Chamanga is a small fishermen’s community in the Province of Esmeraldas which was ravaged by the destructive April 16 earthquake (with a moment magnitude of 7.8 and a maximum Mercalli intensity of VIII) that hit Ecuador.
After visiting Chamanga we encountered four different post-earthquake conditions, concerning housing and public space as well:
- The seafront zone was where the most affected houses were located. It was characterized by poor conditions of living and no infrastructure. After the earthquake there is a sense of abandonment, destruction, ruination, devastation. The general feeling in this part of 18 de Octubre is of a street that used to be the main artery of public space and commercial uses, now giving a sense of having lost much of it.
- The central elevated zone of the peninsula that is defined by the street of San Jose is characterized by two different conditions on each side of the street: the housing on the side that faces the seafront is destroyed to a big percentage, due to it’s position on high inclination. The other side with more active housing in better conditions. The street as a whole maintains its life through the use of open-air public spaces. The lower zone (defined through Calle Bertolucci) has better housing conditions. Houses were partly destroyed, but most of them remain inhabited, and this is an active street, with an active public space.
- The upper zone of Chamanga was the less affected one. Mostly houses with only some damages, or partly destroyed. Many new informal constructions or extensions have appeared there ever since (eg neighbourhood 30 de Enero).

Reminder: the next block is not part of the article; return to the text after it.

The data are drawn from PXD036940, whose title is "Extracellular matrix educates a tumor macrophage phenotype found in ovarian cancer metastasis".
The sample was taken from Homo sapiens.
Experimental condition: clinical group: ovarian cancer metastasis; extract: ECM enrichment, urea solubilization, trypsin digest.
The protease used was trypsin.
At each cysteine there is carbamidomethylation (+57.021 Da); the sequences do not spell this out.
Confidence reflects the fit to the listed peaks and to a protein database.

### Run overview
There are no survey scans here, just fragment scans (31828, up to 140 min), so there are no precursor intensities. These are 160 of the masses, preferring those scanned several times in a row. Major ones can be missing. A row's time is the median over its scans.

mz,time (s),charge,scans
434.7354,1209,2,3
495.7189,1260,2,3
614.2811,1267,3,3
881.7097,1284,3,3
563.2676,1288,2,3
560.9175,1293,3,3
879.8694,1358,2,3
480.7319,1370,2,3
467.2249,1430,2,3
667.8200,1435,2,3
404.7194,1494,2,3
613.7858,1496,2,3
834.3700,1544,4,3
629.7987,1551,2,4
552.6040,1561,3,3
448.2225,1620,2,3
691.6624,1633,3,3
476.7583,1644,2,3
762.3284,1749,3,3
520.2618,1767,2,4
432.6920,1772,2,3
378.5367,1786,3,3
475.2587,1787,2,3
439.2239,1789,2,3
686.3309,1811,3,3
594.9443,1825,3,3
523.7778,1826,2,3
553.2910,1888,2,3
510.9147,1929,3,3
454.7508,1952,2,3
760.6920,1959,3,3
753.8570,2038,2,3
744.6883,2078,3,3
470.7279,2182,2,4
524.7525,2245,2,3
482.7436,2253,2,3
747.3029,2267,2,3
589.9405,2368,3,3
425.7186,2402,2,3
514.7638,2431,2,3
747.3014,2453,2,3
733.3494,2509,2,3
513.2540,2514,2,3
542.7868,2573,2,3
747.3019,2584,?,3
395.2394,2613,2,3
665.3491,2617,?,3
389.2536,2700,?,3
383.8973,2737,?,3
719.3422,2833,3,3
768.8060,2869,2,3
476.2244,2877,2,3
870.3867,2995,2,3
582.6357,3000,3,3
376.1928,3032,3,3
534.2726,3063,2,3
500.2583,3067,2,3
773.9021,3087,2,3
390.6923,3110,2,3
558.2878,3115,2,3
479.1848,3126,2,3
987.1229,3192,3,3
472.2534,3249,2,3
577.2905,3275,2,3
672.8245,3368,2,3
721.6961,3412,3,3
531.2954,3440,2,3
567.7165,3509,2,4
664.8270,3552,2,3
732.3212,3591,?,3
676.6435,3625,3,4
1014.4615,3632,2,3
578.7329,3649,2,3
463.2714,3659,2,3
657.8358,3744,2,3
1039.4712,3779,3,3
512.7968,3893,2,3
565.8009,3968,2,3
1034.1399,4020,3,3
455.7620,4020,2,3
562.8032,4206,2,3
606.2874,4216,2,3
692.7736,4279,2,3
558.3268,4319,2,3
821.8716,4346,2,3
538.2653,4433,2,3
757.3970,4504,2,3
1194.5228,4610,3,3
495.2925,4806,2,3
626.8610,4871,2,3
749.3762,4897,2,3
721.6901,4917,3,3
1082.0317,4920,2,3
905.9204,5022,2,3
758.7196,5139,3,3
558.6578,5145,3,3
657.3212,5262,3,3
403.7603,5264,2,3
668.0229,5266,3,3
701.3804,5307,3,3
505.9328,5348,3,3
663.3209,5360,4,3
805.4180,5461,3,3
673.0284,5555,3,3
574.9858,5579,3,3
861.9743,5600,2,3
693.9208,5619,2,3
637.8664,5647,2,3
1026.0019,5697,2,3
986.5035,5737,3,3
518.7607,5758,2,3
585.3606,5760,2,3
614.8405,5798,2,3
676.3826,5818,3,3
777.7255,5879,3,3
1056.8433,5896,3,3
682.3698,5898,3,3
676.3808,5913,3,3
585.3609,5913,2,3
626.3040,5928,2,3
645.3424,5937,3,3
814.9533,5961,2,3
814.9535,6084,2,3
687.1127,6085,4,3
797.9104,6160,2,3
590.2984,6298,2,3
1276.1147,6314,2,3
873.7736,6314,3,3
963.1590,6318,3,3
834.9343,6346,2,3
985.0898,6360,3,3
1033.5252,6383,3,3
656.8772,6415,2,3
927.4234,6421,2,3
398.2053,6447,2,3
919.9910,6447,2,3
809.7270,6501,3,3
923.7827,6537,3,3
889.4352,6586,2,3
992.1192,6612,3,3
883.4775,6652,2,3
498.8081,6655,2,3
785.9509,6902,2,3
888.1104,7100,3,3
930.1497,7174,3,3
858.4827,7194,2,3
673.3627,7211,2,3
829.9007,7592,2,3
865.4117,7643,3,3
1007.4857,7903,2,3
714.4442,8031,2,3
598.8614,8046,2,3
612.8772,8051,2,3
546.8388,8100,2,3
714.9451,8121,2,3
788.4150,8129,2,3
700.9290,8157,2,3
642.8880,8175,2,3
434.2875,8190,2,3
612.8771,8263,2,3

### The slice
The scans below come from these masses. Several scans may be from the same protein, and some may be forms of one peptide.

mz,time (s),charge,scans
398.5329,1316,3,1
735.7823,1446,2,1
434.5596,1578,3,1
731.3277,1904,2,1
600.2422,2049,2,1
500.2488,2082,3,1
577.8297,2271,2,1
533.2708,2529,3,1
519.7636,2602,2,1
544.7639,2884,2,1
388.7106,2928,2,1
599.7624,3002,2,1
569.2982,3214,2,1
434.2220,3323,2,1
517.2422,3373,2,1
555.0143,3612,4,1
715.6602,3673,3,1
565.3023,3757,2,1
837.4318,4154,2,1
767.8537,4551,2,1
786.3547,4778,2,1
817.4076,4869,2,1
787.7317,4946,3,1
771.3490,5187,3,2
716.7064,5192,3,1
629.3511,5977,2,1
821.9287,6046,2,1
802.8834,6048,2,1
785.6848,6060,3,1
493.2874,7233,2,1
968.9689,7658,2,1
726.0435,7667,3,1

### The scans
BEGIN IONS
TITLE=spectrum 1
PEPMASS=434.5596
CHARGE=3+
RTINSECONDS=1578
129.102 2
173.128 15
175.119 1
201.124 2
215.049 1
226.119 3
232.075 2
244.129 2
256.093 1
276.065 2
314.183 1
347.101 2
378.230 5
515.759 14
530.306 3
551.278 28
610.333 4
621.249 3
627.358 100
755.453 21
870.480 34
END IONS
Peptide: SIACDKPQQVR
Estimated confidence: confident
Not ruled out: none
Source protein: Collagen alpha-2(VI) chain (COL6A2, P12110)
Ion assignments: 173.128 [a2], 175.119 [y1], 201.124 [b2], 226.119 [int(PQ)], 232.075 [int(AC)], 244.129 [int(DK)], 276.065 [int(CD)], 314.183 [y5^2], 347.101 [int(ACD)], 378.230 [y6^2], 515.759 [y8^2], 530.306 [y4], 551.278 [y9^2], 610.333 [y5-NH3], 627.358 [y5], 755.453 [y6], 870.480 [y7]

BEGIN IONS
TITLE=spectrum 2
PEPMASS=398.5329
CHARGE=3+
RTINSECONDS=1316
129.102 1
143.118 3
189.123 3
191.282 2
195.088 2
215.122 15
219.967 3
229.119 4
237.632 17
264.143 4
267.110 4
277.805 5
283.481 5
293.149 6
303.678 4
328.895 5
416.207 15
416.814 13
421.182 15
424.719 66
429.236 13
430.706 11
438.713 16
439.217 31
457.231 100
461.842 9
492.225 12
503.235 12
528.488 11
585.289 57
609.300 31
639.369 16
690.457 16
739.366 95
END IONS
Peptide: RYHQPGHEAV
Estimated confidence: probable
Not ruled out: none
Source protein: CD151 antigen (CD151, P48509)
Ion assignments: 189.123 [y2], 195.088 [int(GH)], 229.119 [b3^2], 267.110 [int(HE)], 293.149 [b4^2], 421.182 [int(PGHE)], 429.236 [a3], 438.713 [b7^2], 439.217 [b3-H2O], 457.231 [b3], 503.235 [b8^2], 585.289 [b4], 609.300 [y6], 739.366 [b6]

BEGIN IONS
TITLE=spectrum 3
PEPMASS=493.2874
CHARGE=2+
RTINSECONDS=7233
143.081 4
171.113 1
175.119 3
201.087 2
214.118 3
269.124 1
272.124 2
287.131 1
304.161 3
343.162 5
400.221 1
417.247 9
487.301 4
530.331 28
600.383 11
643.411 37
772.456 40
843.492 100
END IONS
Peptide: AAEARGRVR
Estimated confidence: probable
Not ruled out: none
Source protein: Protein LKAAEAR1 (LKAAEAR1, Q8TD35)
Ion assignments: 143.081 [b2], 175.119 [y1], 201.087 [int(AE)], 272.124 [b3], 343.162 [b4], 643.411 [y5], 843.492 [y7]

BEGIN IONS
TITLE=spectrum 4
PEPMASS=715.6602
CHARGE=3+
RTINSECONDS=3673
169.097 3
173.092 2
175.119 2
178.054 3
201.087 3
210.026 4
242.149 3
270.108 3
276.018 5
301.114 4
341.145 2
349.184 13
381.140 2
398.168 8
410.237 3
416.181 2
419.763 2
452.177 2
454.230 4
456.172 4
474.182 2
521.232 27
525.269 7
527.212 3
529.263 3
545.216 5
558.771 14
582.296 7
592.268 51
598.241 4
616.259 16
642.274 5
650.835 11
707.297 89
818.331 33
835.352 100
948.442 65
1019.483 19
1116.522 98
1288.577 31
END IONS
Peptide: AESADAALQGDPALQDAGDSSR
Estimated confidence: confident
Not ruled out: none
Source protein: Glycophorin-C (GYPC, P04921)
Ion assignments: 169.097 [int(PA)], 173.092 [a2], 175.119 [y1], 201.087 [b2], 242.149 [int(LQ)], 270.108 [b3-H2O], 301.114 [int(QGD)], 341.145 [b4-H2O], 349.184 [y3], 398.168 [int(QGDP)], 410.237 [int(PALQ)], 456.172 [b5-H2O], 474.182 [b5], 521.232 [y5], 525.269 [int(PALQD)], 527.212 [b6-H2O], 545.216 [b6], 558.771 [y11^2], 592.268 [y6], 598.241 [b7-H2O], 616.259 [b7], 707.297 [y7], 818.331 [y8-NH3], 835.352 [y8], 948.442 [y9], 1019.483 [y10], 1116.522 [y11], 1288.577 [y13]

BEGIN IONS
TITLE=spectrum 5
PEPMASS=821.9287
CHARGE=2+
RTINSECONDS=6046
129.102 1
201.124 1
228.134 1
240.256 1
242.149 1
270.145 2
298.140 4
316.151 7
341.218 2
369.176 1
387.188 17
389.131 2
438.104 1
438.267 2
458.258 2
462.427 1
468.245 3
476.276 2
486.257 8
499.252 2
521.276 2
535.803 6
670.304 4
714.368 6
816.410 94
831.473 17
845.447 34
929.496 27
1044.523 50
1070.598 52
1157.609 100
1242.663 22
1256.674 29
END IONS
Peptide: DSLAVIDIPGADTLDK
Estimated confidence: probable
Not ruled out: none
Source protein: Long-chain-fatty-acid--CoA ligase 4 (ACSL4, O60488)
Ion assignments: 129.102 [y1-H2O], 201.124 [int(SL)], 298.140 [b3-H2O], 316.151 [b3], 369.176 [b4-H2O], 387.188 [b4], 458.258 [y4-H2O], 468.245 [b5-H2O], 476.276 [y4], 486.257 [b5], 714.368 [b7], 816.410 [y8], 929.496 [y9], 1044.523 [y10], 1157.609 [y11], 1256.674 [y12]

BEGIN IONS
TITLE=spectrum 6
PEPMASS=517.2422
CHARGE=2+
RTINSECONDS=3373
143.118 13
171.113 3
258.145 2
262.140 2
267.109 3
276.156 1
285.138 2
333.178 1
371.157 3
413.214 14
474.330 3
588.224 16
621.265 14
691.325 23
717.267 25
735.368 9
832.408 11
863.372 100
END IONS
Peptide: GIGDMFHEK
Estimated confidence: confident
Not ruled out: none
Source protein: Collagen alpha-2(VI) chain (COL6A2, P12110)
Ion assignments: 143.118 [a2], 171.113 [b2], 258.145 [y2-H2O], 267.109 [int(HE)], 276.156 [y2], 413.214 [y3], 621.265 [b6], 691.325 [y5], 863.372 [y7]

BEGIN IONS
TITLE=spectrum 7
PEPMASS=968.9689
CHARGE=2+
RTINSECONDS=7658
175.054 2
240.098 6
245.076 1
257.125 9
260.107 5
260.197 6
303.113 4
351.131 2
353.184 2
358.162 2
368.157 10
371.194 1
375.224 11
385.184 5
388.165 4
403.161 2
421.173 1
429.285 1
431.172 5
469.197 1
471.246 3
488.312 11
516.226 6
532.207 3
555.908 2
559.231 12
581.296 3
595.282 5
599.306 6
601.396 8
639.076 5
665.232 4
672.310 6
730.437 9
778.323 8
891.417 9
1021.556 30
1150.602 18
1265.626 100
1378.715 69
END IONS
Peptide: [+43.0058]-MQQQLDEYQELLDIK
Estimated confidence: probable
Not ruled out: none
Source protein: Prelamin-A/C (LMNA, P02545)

- New communities- settlements such as Albergue de Nueva Jerusalem have appeared, while the formal government settlements on the other side possess aspects of a ghetto community: strong borders, entrance control, industrial and standard accommodations and infrastructure, lack of identity.
Half of a concrete structure has collapsed
The Chamanga estuary is a conch and fish ecosystem from which the community depends for their livelihood
Many of the fishermen houses of Chamanga were wooden stilt structures. Most of them collapsed and the rest were seriously damaged.
Actuemos Ecuador is organizing a construction workshop with volunteer architects, stuidents and citizens, together with the community for the project of a community center in Albergue Nueva Jerusalen of Chamanga. The structure is made of bamboo, recycled tires and cement. Out team participated in the workshop and was exposed to the construction technique with bamboo. The bamboo is considered to be one of the most versatile and renewable materials and the bamboo being used here is sourced locally.